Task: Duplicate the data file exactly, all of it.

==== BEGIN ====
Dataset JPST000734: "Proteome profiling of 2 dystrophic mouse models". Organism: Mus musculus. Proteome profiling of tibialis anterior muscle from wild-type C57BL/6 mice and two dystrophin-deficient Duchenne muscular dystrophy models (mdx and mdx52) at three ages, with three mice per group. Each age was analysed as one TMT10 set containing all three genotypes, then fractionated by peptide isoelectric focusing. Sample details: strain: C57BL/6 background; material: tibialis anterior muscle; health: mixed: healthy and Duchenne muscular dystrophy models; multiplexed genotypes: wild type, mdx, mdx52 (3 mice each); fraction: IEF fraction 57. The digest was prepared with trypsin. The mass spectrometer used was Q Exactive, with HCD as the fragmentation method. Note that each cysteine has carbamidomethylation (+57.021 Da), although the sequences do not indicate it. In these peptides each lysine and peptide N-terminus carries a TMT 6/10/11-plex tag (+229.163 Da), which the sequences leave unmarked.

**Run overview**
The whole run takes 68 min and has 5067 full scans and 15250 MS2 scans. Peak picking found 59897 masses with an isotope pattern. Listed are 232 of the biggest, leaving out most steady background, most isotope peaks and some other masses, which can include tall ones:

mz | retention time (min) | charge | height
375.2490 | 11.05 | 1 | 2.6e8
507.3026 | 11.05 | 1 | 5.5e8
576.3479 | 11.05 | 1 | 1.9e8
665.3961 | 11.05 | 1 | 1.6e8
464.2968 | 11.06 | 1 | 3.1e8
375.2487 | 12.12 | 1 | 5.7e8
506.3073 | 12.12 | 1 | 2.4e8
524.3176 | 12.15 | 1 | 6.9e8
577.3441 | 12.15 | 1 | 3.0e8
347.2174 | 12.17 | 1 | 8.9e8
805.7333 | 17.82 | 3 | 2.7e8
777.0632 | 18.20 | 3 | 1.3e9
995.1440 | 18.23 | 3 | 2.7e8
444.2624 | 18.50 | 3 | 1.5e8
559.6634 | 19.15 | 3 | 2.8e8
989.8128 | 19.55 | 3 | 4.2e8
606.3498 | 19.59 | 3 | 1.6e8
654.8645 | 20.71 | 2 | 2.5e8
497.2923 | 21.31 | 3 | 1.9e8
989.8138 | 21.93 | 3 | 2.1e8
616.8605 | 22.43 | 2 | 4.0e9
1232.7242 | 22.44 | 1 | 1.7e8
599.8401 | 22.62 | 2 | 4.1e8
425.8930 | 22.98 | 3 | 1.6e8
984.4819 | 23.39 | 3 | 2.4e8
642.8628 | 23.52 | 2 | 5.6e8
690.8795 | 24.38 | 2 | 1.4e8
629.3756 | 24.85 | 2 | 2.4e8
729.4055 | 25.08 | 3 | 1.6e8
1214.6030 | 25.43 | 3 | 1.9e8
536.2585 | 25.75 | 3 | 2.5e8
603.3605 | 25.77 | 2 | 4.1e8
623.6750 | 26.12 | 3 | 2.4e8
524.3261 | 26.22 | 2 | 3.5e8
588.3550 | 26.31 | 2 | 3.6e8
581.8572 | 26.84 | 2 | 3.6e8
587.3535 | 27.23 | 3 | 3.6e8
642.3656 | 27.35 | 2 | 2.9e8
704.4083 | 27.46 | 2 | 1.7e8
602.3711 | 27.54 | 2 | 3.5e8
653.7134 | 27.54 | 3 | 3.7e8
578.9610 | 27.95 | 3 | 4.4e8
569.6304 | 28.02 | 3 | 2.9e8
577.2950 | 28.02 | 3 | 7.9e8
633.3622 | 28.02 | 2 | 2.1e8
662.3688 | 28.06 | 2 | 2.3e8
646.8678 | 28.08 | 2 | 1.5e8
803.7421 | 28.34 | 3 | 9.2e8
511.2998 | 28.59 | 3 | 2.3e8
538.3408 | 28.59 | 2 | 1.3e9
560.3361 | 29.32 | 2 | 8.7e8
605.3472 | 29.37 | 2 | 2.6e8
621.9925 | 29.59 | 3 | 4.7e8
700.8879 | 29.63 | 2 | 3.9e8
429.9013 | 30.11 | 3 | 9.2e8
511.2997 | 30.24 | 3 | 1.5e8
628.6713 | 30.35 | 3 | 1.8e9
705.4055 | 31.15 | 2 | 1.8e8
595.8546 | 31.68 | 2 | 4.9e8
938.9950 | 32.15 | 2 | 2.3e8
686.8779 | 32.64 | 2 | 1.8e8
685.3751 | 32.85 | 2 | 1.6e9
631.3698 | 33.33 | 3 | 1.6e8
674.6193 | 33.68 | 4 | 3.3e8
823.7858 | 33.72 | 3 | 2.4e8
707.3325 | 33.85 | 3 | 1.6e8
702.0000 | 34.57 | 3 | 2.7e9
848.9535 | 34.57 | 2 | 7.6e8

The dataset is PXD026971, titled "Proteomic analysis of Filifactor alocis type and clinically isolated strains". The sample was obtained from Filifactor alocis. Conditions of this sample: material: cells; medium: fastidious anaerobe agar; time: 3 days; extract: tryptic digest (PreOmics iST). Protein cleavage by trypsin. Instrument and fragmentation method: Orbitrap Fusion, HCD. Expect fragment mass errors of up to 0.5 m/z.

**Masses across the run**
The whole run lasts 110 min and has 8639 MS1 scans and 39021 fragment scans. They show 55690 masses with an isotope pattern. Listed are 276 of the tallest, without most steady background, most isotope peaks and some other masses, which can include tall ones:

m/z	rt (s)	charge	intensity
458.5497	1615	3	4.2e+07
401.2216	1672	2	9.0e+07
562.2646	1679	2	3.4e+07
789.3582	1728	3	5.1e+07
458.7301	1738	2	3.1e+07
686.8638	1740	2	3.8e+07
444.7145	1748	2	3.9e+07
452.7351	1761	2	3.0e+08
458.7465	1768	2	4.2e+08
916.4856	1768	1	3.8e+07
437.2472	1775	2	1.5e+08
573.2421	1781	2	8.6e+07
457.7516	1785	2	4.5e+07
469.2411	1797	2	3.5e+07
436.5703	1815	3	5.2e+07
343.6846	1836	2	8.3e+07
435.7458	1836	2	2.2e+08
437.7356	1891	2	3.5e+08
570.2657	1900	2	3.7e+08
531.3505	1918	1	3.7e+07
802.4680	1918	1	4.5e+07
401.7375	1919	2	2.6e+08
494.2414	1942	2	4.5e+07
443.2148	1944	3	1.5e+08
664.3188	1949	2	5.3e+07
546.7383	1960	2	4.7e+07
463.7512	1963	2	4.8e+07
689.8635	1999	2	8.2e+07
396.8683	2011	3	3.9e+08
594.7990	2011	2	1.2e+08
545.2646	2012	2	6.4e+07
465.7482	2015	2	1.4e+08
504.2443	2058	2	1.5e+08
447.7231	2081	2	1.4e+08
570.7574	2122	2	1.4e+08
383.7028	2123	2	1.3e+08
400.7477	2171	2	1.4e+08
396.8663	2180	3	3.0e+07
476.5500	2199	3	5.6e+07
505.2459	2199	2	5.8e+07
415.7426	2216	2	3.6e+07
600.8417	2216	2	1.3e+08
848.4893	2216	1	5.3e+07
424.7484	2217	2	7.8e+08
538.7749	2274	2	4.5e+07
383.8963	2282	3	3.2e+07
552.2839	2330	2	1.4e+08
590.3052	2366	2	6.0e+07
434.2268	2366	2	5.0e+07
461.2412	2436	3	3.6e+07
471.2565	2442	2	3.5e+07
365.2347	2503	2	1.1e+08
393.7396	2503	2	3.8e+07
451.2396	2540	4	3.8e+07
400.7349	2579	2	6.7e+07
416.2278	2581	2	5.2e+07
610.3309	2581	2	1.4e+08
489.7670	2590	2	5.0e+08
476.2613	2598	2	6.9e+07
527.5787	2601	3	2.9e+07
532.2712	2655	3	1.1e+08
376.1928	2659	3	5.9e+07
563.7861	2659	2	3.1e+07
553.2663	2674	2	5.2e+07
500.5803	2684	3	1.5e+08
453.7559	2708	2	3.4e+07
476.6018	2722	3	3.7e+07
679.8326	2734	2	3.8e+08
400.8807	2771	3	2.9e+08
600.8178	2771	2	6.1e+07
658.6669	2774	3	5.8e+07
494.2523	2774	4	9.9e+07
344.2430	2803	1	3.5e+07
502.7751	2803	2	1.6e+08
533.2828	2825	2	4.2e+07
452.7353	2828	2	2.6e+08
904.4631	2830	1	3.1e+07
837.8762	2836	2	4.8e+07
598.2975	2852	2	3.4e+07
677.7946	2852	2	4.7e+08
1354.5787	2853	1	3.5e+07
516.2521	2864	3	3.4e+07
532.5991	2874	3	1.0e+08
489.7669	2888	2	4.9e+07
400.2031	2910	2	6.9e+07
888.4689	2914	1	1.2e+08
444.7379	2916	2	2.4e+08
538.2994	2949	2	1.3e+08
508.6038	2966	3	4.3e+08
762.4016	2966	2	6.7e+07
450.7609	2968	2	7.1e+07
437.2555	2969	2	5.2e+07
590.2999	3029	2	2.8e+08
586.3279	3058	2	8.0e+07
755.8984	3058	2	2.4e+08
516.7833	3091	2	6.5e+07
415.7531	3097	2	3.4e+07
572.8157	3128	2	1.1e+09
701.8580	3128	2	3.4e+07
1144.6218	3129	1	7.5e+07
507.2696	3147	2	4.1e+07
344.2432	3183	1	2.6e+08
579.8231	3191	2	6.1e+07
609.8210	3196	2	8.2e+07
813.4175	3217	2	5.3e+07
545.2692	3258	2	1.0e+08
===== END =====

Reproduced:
Dataset JPST000734: "Proteome profiling of 2 dystrophic mouse models". Organism: Mus musculus. Proteome profiling of tibialis anterior muscle from wild-type C57BL/6 mice and two dystrophin-deficient Duchenne muscular dystrophy models (mdx and mdx52) at three ages, with three mice per group. Each age was analysed as one TMT10 set containing all three genotypes, then fractionated by peptide isoelectric focusing. Sample details: strain: C57BL/6 background; material: tibialis anterior muscle; health: mixed: healthy and Duchenne muscular dystrophy models; multiplexed genotypes: wild type, mdx, mdx52 (3 mice each); fraction: IEF fraction 57. The digest was prepared with trypsin. The mass spectrometer used was Q Exactive, with HCD as the fragmentation method. Note that each cysteine has carbamidomethylation (+57.021 Da), although the sequences do not indicate it. In these peptides each lysine and peptide N-terminus carries a TMT 6/10/11-plex tag (+229.163 Da), which the sequences leave unmarked.

**Run overview**
The whole run takes 68 min and has 5067 full scans and 15250 MS2 scans. Peak picking found 59897 masses with an isotope pattern. Listed are 232 of the biggest, leaving out most steady background, most isotope peaks and some other masses, which can include tall ones:

mz | retention time (min) | charge | height
375.2490 | 11.05 | 1 | 2.6e8
507.3026 | 11.05 | 1 | 5.5e8
576.3479 | 11.05 | 1 | 1.9e8
665.3961 | 11.05 | 1 | 1.6e8
464.2968 | 11.06 | 1 | 3.1e8
375.2487 | 12.12 | 1 | 5.7e8
506.3073 | 12.12 | 1 | 2.4e8
524.3176 | 12.15 | 1 | 6.9e8
577.3441 | 12.15 | 1 | 3.0e8
347.2174 | 12.17 | 1 | 8.9e8
805.7333 | 17.82 | 3 | 2.7e8
777.0632 | 18.20 | 3 | 1.3e9
995.1440 | 18.23 | 3 | 2.7e8
444.2624 | 18.50 | 3 | 1.5e8
559.6634 | 19.15 | 3 | 2.8e8
989.8128 | 19.55 | 3 | 4.2e8
606.3498 | 19.59 | 3 | 1.6e8
654.8645 | 20.71 | 2 | 2.5e8
497.2923 | 21.31 | 3 | 1.9e8
989.8138 | 21.93 | 3 | 2.1e8
616.8605 | 22.43 | 2 | 4.0e9
1232.7242 | 22.44 | 1 | 1.7e8
599.8401 | 22.62 | 2 | 4.1e8
425.8930 | 22.98 | 3 | 1.6e8
984.4819 | 23.39 | 3 | 2.4e8
642.8628 | 23.52 | 2 | 5.6e8
690.8795 | 24.38 | 2 | 1.4e8
629.3756 | 24.85 | 2 | 2.4e8
729.4055 | 25.08 | 3 | 1.6e8
1214.6030 | 25.43 | 3 | 1.9e8
536.2585 | 25.75 | 3 | 2.5e8
603.3605 | 25.77 | 2 | 4.1e8
623.6750 | 26.12 | 3 | 2.4e8
524.3261 | 26.22 | 2 | 3.5e8
588.3550 | 26.31 | 2 | 3.6e8
581.8572 | 26.84 | 2 | 3.6e8
587.3535 | 27.23 | 3 | 3.6e8
642.3656 | 27.35 | 2 | 2.9e8
704.4083 | 27.46 | 2 | 1.7e8
602.3711 | 27.54 | 2 | 3.5e8
653.7134 | 27.54 | 3 | 3.7e8
578.9610 | 27.95 | 3 | 4.4e8
569.6304 | 28.02 | 3 | 2.9e8
577.2950 | 28.02 | 3 | 7.9e8
633.3622 | 28.02 | 2 | 2.1e8
662.3688 | 28.06 | 2 | 2.3e8
646.8678 | 28.08 | 2 | 1.5e8
803.7421 | 28.34 | 3 | 9.2e8
511.2998 | 28.59 | 3 | 2.3e8
538.3408 | 28.59 | 2 | 1.3e9
560.3361 | 29.32 | 2 | 8.7e8
605.3472 | 29.37 | 2 | 2.6e8
621.9925 | 29.59 | 3 | 4.7e8
700.8879 | 29.63 | 2 | 3.9e8
429.9013 | 30.11 | 3 | 9.2e8
511.2997 | 30.24 | 3 | 1.5e8
628.6713 | 30.35 | 3 | 1.8e9
705.4055 | 31.15 | 2 | 1.8e8
595.8546 | 31.68 | 2 | 4.9e8
938.9950 | 32.15 | 2 | 2.3e8
686.8779 | 32.64 | 2 | 1.8e8
685.3751 | 32.85 | 2 | 1.6e9
631.3698 | 33.33 | 3 | 1.6e8
674.6193 | 33.68 | 4 | 3.3e8
823.7858 | 33.72 | 3 | 2.4e8
707.3325 | 33.85 | 3 | 1.6e8
702.0000 | 34.57 | 3 | 2.7e9
848.9535 | 34.57 | 2 | 7.6e8

The dataset is PXD026971, titled "Proteomic analysis of Filifactor alocis type and clinically isolated strains". The sample was obtained from Filifactor alocis. Conditions of this sample: material: cells; medium: fastidious anaerobe agar; time: 3 days; extract: tryptic digest (PreOmics iST). Protein cleavage by trypsin. Instrument and fragmentation method: Orbitrap Fusion, HCD. Expect fragment mass errors of up to 0.5 m/z.

**Masses across the run**
The whole run lasts 110 min and has 8639 MS1 scans and 39021 fragment scans. They show 55690 masses with an isotope pattern. Listed are 276 of the tallest, without most steady background, most isotope peaks and some other masses, which can include tall ones:

m/z	rt (s)	charge	intensity
458.5497	1615	3	4.2e+07
401.2216	1672	2	9.0e+07
562.2646	1679	2	3.4e+07
789.3582	1728	3	5.1e+07
458.7301	1738	2	3.1e+07
686.8638	1740	2	3.8e+07
444.7145	1748	2	3.9e+07
452.7351	1761	2	3.0e+08
458.7465	1768	2	4.2e+08
916.4856	1768	1	3.8e+07
437.2472	1775	2	1.5e+08
573.2421	1781	2	8.6e+07
457.7516	1785	2	4.5e+07
469.2411	1797	2	3.5e+07
436.5703	1815	3	5.2e+07
343.6846	1836	2	8.3e+07
435.7458	1836	2	2.2e+08
437.7356	1891	2	3.5e+08
570.2657	1900	2	3.7e+08
531.3505	1918	1	3.7e+07
802.4680	1918	1	4.5e+07
401.7375	1919	2	2.6e+08
494.2414	1942	2	4.5e+07
443.2148	1944	3	1.5e+08
664.3188	1949	2	5.3e+07
546.7383	1960	2	4.7e+07
463.7512	1963	2	4.8e+07
689.8635	1999	2	8.2e+07
396.8683	2011	3	3.9e+08
594.7990	2011	2	1.2e+08
545.2646	2012	2	6.4e+07
465.7482	2015	2	1.4e+08
504.2443	2058	2	1.5e+08
447.7231	2081	2	1.4e+08
570.7574	2122	2	1.4e+08
383.7028	2123	2	1.3e+08
400.7477	2171	2	1.4e+08
396.8663	2180	3	3.0e+07
476.5500	2199	3	5.6e+07
505.2459	2199	2	5.8e+07
415.7426	2216	2	3.6e+07
600.8417	2216	2	1.3e+08
848.4893	2216	1	5.3e+07
424.7484	2217	2	7.8e+08
538.7749	2274	2	4.5e+07
383.8963	2282	3	3.2e+07
552.2839	2330	2	1.4e+08
590.3052	2366	2	6.0e+07
434.2268	2366	2	5.0e+07
461.2412	2436	3	3.6e+07
471.2565	2442	2	3.5e+07
365.2347	2503	2	1.1e+08
393.7396	2503	2	3.8e+07
451.2396	2540	4	3.8e+07
400.7349	2579	2	6.7e+07
416.2278	2581	2	5.2e+07
610.3309	2581	2	1.4e+08
489.7670	2590	2	5.0e+08
476.2613	2598	2	6.9e+07
527.5787	2601	3	2.9e+07
532.2712	2655	3	1.1e+08
376.1928	2659	3	5.9e+07
563.7861	2659	2	3.1e+07
553.2663	2674	2	5.2e+07
500.5803	2684	3	1.5e+08
453.7559	2708	2	3.4e+07
476.6018	2722	3	3.7e+07
679.8326	2734	2	3.8e+08
400.8807	2771	3	2.9e+08
600.8178	2771	2	6.1e+07
658.6669	2774	3	5.8e+07
494.2523	2774	4	9.9e+07
344.2430	2803	1	3.5e+07
502.7751	2803	2	1.6e+08
533.2828	2825	2	4.2e+07
452.7353	2828	2	2.6e+08
904.4631	2830	1	3.1e+07
837.8762	2836	2	4.8e+07
598.2975	2852	2	3.4e+07
677.7946	2852	2	4.7e+08
1354.5787	2853	1	3.5e+07
516.2521	2864	3	3.4e+07
532.5991	2874	3	1.0e+08
489.7669	2888	2	4.9e+07
400.2031	2910	2	6.9e+07
888.4689	2914	1	1.2e+08
444.7379	2916	2	2.4e+08
538.2994	2949	2	1.3e+08
508.6038	2966	3	4.3e+08
762.4016	2966	2	6.7e+07
450.7609	2968	2	7.1e+07
437.2555	2969	2	5.2e+07
590.2999	3029	2	2.8e+08
586.3279	3058	2	8.0e+07
755.8984	3058	2	2.4e+08
516.7833	3091	2	6.5e+07
415.7531	3097	2	3.4e+07
572.8157	3128	2	1.1e+09
701.8580	3128	2	3.4e+07
1144.6218	3129	1	7.5e+07
507.2696	3147	2	4.1e+07
344.2432	3183	1	2.6e+08
579.8231	3191	2	6.1e+07
609.8210	3196	2	8.2e+07
813.4175	3217	2	5.3e+07
545.2692	3258	2	1.0e+08